He further said that the specialists examined and studied the collection of 30 artifacts and concluded that most likely these items were ancient Persian cultural objects and immediately reported back to the Iranian embassy in Rome.
After that was established, Iranian experts from the organization of cultural heritage, tourism and handicrafts were called to Italy to study the collection.
“After painstaking research by our cryptologists, it was revealed that a number of these artifacts belong to ancient Persian culture, dating back to the 2nd millennium BCE,” Nokandeh said.
“The ‘youngest’ of objects belonged to the Safavid dynasty. Most of the other historical monuments are objects from the early Islamic period (Mongol dynasty rulers Hulaguid),” the director told Sputnik Iran.
Talking about the collection of artifacts, Nokandeh said, “There are pottery, porcelain, enamel, clay figurines, seals and very rare jewels and ornaments. Today, these items are housed in our National Museum of Iran. Next week, we plan to transfer the 30 artifacts to the Museum of Antiquities of Iran, where there will be an exhibition and visitors can see the entire collection of the artifacts.”
Joint effort for the return of artifacts
The director stressed that Italian law enforcement was a huge help as it actively engaged in facilitating the return of the Persian artifacts to Iran.
Talking about how the artifacts ended up in Italy in the first place, Nokandeh told Sputnik that an artifact dealer of Pakistani origin who was permanently living in Italy bought them from Thailand and tried to transport them to Italy.
“At the airport, in one of the Italian cities, he was detained on suspicion of smuggling. Then the artifacts ended up in the National Museum of Oriental Art in Rome,” the director explained.
It should be noted that the battle between the Iranian experts, historians and lawyers for the return of the stolen historical artifacts lasted for several years before ending in success. As a result, the court ruled for the transfer of antiquities to the Iranian side.
“The matter of the stolen collection was viewed under a legal perspective with assistance of the police. It was so, especially because Iran has very close ties with UNESCO member countries and Italy is one of the most active countries fighting for the preservation of antiquities and cultural heritage,” the director said.
Nokandeh, discussing the return of these artifacts, noted that such international cooperation was not limited to Italy. There was good collaboration with Belgium and other countries.
“During the presidency of Dr. Hassan Rouhani at least 4 collections of artifacts from different countries were returned to Iran. One of them was a stolen artifact, which was transferred to the head of the Institute of Oriental Studies of the University of Chicago to Iran.”
In Belgium, there was also a collection of ancient artifacts belonging to Persian cultural heritage. The process of the return of this collection was also accompanied by judicial and legal proceedings.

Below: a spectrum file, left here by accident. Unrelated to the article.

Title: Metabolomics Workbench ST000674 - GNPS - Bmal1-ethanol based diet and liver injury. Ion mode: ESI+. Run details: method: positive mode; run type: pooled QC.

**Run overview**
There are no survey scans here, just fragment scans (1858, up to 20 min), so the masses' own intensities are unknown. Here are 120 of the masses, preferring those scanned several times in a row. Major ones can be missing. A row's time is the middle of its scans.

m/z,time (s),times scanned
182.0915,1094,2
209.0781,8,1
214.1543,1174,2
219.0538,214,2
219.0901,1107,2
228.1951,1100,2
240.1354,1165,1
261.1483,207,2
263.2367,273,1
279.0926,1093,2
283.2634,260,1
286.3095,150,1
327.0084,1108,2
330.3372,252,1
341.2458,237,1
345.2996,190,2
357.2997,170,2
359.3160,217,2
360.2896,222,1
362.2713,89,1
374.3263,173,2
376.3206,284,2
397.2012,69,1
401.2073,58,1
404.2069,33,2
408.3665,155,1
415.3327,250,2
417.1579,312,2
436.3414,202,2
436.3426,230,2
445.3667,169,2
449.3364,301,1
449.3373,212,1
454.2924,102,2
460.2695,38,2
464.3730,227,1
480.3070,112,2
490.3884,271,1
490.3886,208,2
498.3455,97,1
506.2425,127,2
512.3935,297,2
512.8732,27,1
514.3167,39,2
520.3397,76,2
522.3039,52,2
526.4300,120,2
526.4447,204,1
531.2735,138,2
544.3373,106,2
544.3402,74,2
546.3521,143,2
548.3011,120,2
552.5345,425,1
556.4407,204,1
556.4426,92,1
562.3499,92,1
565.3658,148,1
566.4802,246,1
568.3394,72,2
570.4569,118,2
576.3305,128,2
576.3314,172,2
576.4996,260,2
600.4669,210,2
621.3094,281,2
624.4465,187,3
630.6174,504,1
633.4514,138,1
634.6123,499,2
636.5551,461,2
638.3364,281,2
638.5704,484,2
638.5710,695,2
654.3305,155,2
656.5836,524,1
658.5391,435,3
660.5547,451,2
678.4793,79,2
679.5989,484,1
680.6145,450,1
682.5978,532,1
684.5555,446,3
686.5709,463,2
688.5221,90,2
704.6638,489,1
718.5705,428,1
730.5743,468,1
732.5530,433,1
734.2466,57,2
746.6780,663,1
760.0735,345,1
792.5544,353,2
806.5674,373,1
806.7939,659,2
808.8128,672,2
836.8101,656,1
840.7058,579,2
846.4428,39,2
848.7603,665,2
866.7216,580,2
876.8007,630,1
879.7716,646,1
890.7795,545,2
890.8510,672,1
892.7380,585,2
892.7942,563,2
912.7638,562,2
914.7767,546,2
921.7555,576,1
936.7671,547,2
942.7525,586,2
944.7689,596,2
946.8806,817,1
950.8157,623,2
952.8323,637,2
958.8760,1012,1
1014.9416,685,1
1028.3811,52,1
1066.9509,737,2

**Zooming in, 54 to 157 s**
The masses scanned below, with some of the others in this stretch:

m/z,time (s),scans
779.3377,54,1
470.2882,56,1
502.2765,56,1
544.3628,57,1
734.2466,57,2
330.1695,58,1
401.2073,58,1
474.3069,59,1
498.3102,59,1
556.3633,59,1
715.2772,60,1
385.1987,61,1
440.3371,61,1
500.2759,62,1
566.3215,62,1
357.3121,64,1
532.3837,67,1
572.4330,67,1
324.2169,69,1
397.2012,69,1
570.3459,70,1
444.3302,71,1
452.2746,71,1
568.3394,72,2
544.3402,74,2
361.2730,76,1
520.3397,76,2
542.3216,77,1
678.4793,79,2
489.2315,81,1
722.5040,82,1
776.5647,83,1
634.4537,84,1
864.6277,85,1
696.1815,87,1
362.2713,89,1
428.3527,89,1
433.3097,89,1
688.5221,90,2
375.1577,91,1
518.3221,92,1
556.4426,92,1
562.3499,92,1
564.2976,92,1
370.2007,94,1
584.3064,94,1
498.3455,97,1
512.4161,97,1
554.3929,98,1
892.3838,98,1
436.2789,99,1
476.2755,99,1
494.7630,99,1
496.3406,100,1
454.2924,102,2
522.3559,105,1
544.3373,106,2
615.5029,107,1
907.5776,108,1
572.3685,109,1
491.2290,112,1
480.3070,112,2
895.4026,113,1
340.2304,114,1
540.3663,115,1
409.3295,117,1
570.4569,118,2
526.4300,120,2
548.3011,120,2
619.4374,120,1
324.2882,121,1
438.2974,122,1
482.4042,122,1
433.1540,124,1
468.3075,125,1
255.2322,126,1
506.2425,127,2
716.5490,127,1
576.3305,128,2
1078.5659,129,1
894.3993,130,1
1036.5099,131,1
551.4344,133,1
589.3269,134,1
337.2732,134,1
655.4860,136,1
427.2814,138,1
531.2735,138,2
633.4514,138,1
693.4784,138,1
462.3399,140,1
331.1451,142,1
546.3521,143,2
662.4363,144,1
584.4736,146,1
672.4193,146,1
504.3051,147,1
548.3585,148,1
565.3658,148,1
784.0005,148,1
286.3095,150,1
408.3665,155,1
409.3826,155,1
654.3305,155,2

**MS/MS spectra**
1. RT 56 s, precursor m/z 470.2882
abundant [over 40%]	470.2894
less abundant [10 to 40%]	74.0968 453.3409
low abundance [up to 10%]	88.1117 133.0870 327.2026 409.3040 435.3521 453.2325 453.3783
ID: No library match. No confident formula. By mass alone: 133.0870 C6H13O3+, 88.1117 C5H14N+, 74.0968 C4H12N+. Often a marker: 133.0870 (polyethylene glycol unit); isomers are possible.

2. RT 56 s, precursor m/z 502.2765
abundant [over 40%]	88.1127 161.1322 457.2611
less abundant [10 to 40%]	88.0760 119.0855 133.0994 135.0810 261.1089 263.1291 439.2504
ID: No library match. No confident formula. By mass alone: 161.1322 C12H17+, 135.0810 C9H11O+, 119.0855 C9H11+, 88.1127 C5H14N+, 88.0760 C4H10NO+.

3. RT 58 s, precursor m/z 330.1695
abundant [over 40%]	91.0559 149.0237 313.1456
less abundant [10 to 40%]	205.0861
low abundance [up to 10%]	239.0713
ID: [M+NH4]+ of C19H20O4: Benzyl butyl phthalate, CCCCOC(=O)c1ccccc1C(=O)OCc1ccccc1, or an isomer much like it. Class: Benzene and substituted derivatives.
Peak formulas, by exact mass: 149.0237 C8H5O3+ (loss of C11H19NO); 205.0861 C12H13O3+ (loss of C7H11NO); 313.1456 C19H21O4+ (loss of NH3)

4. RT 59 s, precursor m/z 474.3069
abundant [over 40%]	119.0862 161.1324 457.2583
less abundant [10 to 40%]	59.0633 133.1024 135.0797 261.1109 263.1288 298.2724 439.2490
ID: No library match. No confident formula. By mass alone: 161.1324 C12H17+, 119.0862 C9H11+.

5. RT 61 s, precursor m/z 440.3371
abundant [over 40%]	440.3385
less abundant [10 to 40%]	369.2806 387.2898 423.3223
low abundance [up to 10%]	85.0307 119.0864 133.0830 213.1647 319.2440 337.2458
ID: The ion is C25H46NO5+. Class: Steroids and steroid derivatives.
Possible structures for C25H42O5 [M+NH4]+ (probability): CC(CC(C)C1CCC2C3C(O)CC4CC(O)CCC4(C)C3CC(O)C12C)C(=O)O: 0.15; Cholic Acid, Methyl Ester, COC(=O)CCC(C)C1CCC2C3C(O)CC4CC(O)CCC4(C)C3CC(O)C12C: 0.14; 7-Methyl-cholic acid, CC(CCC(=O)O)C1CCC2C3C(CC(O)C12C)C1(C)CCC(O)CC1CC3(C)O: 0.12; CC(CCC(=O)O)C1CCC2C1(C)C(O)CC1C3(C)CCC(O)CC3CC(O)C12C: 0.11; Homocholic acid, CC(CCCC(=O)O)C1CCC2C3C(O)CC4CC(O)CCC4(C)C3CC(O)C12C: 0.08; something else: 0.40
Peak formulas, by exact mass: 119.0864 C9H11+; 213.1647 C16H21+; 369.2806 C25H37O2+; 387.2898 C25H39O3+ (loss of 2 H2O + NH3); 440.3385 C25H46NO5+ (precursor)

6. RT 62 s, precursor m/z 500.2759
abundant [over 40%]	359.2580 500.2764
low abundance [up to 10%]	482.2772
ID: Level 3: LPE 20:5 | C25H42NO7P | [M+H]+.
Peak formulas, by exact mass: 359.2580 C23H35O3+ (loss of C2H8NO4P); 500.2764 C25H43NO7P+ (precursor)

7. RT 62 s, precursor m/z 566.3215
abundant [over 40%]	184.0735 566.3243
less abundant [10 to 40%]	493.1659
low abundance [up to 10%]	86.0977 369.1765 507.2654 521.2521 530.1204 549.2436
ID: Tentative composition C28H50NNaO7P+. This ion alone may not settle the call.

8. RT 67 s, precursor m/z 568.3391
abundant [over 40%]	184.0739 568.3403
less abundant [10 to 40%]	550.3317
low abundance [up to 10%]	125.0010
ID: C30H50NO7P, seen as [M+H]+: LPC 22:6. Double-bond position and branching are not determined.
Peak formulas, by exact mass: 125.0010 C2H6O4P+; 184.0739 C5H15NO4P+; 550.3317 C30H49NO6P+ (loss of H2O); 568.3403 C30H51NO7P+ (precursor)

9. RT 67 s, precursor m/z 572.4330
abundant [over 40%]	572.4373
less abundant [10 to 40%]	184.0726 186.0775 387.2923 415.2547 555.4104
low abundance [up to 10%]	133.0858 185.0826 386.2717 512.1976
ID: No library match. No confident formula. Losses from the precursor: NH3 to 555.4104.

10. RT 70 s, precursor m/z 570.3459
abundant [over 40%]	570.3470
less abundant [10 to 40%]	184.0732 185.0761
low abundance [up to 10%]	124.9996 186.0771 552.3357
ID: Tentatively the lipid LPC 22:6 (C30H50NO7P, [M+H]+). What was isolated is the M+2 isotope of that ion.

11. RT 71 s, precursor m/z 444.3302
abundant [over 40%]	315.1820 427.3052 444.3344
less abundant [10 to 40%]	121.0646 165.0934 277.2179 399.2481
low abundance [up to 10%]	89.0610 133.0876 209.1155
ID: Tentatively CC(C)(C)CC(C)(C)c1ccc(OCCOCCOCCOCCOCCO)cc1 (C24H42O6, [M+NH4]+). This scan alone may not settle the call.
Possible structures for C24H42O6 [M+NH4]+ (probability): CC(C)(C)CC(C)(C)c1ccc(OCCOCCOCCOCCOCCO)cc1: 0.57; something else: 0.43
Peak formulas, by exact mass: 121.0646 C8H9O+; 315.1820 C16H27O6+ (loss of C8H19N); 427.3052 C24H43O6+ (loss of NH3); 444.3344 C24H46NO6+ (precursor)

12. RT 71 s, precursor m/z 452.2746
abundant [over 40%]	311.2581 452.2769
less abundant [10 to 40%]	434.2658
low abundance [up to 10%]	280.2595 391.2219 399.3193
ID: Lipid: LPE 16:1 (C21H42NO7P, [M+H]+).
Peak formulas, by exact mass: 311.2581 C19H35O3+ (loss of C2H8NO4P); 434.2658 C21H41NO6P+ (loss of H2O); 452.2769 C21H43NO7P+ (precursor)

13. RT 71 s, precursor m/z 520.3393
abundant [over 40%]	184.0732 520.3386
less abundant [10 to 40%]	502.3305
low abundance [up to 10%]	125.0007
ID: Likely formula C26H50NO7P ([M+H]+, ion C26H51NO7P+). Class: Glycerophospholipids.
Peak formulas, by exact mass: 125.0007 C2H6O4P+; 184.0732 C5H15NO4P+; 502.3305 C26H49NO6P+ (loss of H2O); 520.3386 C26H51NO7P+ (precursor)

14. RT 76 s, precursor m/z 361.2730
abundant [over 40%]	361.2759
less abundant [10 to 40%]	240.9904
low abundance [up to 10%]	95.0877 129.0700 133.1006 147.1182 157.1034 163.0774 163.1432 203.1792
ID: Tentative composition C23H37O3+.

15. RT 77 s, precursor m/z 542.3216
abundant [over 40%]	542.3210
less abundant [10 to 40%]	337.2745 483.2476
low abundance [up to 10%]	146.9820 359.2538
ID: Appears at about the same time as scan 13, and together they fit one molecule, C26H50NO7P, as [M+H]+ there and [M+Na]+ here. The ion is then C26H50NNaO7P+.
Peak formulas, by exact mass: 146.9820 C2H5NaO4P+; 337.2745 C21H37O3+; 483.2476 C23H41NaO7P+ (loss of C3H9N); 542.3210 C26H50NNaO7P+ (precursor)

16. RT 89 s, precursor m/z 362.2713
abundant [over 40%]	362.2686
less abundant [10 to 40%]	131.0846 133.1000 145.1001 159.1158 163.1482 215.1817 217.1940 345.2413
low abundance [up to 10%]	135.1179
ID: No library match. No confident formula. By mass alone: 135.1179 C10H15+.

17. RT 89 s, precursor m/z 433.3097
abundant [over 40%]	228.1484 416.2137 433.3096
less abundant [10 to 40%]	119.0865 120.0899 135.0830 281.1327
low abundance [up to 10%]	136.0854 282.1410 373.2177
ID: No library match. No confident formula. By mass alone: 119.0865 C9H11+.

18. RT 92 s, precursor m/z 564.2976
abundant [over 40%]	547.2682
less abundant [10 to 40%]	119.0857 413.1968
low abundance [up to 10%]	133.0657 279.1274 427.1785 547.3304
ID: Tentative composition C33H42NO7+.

“It is important to note that Iran has very good cooperation with Interpol regarding discovery and return of stolen Iranian antiquities,” Nokandeh said.
Role of politics in preserving history
He further said that perhaps it would have taken Iran much longer to assert its rights in the court regarding the return of stolen ancient artifacts. However, international political factors played a huge role as the signing of the historic nuclear deal and the beginning of the implementation of the nuclear agreement resulted in lifting of sanctions, leading to increased interaction between Iran and foreign countries, including cooperation in tourism and cultural heritage matters.
Nokandeh further said that after the Iranian nuclear deal was reached, there was a significant increase in the number of tourists in Iran, who are attracted by Iran’s ancient historical and cultural monuments.
“Our cooperation with the various international organizations in the field of conservation and restoration of cultural monuments has also increased.”
Iran has thriving collaboration with large and famous museums of the world and has significantly improved ties, including an agreement on cooperation with research centers from different countries,” Nokandeh said.
Restoration of monuments in Iraq and Syria
The director further said that today, Iran's team of specialists has been actively working for restoration and preservation of cultural ancient religious monuments in Iraq, which have suffered at the hands of the terrorists.
The restoration of the monuments destroyed by terrorists in Syria has also begun.
“It is not only just the world’s big cultural monuments. All countries should help each other in order to preserve these priceless treasures. As I know, the Iranian cultural heritage organization has already started active work in Iraq,” Nokandeh concluded.
It is important to note, that in the framework of search and return of ancient historical artifacts the Iranian organization has called on all Iranian citizens living abroad to report any information regarding historical artifacts of Persian culture, stolen and illegally exported from the country.